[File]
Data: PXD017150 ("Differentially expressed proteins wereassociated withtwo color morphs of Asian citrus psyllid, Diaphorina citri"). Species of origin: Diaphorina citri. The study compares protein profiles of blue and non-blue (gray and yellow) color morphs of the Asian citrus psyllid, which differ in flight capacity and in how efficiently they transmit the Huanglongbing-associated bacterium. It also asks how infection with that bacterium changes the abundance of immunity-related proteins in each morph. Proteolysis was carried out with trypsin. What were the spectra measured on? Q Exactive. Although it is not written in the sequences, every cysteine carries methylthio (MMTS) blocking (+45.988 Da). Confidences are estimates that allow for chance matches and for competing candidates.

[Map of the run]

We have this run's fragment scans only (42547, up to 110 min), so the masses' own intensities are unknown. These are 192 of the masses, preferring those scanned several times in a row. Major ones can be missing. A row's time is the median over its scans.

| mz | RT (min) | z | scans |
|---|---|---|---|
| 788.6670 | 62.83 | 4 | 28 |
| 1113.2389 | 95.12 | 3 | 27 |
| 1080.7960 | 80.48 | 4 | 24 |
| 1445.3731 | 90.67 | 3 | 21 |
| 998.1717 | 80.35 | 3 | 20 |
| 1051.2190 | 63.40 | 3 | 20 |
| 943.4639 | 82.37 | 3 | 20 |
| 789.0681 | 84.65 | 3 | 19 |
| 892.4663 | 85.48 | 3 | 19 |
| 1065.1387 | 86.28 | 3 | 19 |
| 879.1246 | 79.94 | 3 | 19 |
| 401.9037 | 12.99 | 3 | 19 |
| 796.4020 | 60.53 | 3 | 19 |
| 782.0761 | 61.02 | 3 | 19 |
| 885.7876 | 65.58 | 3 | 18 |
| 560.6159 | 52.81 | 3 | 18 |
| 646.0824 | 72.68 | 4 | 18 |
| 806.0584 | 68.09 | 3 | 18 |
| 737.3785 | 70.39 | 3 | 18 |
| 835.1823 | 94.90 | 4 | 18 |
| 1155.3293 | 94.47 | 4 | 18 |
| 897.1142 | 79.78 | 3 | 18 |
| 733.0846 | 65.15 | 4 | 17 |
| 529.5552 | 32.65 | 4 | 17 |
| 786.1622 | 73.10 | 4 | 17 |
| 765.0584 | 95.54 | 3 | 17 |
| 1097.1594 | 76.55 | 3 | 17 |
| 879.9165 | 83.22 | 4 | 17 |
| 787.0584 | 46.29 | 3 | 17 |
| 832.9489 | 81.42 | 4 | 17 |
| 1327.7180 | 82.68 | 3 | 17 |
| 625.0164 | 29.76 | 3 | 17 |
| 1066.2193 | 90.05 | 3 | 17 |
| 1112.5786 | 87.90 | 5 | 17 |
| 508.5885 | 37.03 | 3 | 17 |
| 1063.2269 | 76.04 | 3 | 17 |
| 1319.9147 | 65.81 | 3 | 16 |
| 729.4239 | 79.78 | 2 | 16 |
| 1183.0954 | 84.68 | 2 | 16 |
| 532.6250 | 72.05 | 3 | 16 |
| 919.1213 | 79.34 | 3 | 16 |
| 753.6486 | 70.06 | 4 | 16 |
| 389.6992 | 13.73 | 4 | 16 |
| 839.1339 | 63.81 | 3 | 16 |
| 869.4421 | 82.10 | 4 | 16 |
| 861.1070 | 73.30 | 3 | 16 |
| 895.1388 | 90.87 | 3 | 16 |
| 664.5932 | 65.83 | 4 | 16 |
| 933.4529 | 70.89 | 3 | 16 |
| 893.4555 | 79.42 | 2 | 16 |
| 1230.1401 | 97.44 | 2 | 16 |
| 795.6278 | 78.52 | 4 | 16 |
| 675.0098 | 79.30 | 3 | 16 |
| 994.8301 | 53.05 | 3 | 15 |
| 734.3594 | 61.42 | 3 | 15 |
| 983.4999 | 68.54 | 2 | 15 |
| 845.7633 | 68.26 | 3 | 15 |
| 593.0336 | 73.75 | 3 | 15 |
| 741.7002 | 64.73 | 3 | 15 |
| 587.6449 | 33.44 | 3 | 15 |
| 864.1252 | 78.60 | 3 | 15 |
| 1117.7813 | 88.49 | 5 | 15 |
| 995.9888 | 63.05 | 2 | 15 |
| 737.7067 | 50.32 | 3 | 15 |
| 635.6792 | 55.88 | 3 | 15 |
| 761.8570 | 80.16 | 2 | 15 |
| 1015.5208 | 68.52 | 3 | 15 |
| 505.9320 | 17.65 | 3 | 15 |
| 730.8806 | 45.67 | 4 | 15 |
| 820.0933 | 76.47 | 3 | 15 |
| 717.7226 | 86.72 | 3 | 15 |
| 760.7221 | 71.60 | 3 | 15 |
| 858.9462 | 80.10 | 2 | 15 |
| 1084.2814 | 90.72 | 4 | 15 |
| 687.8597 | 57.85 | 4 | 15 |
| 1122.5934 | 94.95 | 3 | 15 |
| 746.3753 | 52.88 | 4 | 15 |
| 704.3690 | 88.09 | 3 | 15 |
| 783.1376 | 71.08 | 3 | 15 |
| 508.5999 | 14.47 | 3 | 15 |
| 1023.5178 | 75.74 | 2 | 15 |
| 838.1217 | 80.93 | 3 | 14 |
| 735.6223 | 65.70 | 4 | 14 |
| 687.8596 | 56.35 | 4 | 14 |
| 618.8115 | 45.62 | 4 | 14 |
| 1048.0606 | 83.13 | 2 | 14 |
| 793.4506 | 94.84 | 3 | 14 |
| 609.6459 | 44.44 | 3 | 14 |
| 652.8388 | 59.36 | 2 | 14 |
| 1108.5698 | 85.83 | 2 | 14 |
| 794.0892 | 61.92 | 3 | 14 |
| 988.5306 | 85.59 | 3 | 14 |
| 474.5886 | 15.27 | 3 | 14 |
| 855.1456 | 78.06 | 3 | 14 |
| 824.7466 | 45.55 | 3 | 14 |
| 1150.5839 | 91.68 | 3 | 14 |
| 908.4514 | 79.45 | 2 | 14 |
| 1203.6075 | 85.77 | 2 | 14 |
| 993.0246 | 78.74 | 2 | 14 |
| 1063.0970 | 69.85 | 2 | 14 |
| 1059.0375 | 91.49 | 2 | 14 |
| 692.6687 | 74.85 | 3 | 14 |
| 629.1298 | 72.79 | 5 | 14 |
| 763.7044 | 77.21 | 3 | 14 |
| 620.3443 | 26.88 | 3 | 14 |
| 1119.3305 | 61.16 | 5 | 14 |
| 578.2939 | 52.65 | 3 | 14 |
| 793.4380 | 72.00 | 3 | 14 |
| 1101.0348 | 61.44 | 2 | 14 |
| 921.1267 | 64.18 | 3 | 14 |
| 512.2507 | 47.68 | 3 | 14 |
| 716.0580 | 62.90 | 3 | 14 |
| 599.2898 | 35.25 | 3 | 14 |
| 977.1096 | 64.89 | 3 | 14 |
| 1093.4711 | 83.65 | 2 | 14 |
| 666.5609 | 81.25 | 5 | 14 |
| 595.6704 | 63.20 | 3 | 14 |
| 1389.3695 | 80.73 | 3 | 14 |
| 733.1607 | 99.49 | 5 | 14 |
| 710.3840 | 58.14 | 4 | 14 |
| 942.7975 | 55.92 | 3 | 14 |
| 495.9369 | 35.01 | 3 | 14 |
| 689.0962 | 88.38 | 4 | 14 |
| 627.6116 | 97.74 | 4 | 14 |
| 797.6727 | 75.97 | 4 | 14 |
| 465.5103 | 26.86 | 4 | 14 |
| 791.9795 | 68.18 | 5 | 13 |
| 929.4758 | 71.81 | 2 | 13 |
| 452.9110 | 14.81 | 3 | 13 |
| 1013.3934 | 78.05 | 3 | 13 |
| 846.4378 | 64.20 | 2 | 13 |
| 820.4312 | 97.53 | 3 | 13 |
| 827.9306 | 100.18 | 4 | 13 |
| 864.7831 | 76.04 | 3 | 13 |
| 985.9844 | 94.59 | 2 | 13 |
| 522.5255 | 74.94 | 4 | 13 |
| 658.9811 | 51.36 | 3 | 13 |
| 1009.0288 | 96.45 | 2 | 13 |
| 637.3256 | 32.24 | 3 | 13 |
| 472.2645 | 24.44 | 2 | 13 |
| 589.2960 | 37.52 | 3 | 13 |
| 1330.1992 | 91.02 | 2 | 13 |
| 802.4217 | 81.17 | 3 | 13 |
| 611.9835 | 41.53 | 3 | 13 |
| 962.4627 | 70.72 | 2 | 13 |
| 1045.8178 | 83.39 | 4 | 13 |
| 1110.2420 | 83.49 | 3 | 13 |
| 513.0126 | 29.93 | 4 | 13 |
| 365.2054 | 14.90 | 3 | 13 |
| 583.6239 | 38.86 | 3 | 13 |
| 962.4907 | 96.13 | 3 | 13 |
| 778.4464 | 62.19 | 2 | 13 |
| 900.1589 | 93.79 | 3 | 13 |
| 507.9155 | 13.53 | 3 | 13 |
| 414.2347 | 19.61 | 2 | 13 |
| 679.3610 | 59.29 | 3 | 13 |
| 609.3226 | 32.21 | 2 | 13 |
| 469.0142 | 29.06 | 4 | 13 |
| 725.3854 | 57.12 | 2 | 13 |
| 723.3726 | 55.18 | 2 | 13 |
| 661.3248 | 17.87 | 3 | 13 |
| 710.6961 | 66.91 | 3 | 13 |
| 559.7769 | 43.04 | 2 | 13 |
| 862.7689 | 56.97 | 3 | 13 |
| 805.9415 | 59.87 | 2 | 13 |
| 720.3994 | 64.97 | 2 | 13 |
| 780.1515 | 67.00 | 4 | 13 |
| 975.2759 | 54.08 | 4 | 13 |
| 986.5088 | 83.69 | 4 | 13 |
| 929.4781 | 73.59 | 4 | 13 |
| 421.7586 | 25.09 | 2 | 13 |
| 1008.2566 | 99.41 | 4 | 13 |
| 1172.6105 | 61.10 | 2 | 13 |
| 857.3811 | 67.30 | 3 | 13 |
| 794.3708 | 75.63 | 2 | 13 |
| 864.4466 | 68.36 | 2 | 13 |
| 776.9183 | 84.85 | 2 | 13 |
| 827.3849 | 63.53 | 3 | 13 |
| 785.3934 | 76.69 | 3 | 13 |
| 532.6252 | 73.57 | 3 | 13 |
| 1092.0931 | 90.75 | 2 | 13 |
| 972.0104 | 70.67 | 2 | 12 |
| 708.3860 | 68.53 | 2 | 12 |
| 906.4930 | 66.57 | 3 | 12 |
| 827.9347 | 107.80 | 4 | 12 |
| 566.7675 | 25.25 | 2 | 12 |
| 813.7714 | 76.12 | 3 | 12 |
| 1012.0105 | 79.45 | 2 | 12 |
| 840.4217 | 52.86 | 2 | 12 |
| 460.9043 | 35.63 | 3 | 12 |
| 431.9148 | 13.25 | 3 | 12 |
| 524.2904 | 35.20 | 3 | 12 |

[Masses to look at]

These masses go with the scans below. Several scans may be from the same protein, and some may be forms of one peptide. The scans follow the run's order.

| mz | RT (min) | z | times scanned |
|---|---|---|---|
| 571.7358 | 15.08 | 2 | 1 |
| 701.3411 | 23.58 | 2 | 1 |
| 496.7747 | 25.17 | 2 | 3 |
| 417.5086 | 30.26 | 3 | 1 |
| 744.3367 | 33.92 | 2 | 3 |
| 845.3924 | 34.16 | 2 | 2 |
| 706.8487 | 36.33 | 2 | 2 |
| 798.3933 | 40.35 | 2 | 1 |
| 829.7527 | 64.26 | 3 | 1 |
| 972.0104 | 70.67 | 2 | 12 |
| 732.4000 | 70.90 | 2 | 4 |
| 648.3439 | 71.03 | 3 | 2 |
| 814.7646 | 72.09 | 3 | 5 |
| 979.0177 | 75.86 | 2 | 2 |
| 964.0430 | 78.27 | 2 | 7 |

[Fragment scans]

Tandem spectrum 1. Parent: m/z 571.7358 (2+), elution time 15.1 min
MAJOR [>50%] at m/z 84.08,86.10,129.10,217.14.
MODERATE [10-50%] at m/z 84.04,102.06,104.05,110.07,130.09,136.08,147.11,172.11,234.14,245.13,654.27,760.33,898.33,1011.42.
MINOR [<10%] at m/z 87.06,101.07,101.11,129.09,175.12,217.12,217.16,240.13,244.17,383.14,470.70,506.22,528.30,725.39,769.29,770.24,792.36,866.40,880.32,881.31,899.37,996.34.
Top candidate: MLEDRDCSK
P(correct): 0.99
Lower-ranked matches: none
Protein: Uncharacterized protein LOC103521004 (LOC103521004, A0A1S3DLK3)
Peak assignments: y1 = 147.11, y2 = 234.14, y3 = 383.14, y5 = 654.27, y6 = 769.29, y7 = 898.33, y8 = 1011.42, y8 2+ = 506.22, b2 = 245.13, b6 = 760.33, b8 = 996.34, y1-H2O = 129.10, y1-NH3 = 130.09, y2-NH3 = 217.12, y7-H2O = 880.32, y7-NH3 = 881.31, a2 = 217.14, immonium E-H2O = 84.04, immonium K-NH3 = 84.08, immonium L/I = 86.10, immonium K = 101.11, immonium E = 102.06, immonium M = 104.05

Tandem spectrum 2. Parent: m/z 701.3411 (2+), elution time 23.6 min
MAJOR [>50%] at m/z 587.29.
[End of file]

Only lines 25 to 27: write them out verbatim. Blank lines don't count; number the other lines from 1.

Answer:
| 835.1823 | 94.90 | 4 | 18 |
| 1155.3293 | 94.47 | 4 | 18 |
| 897.1142 | 79.78 | 3 | 18 |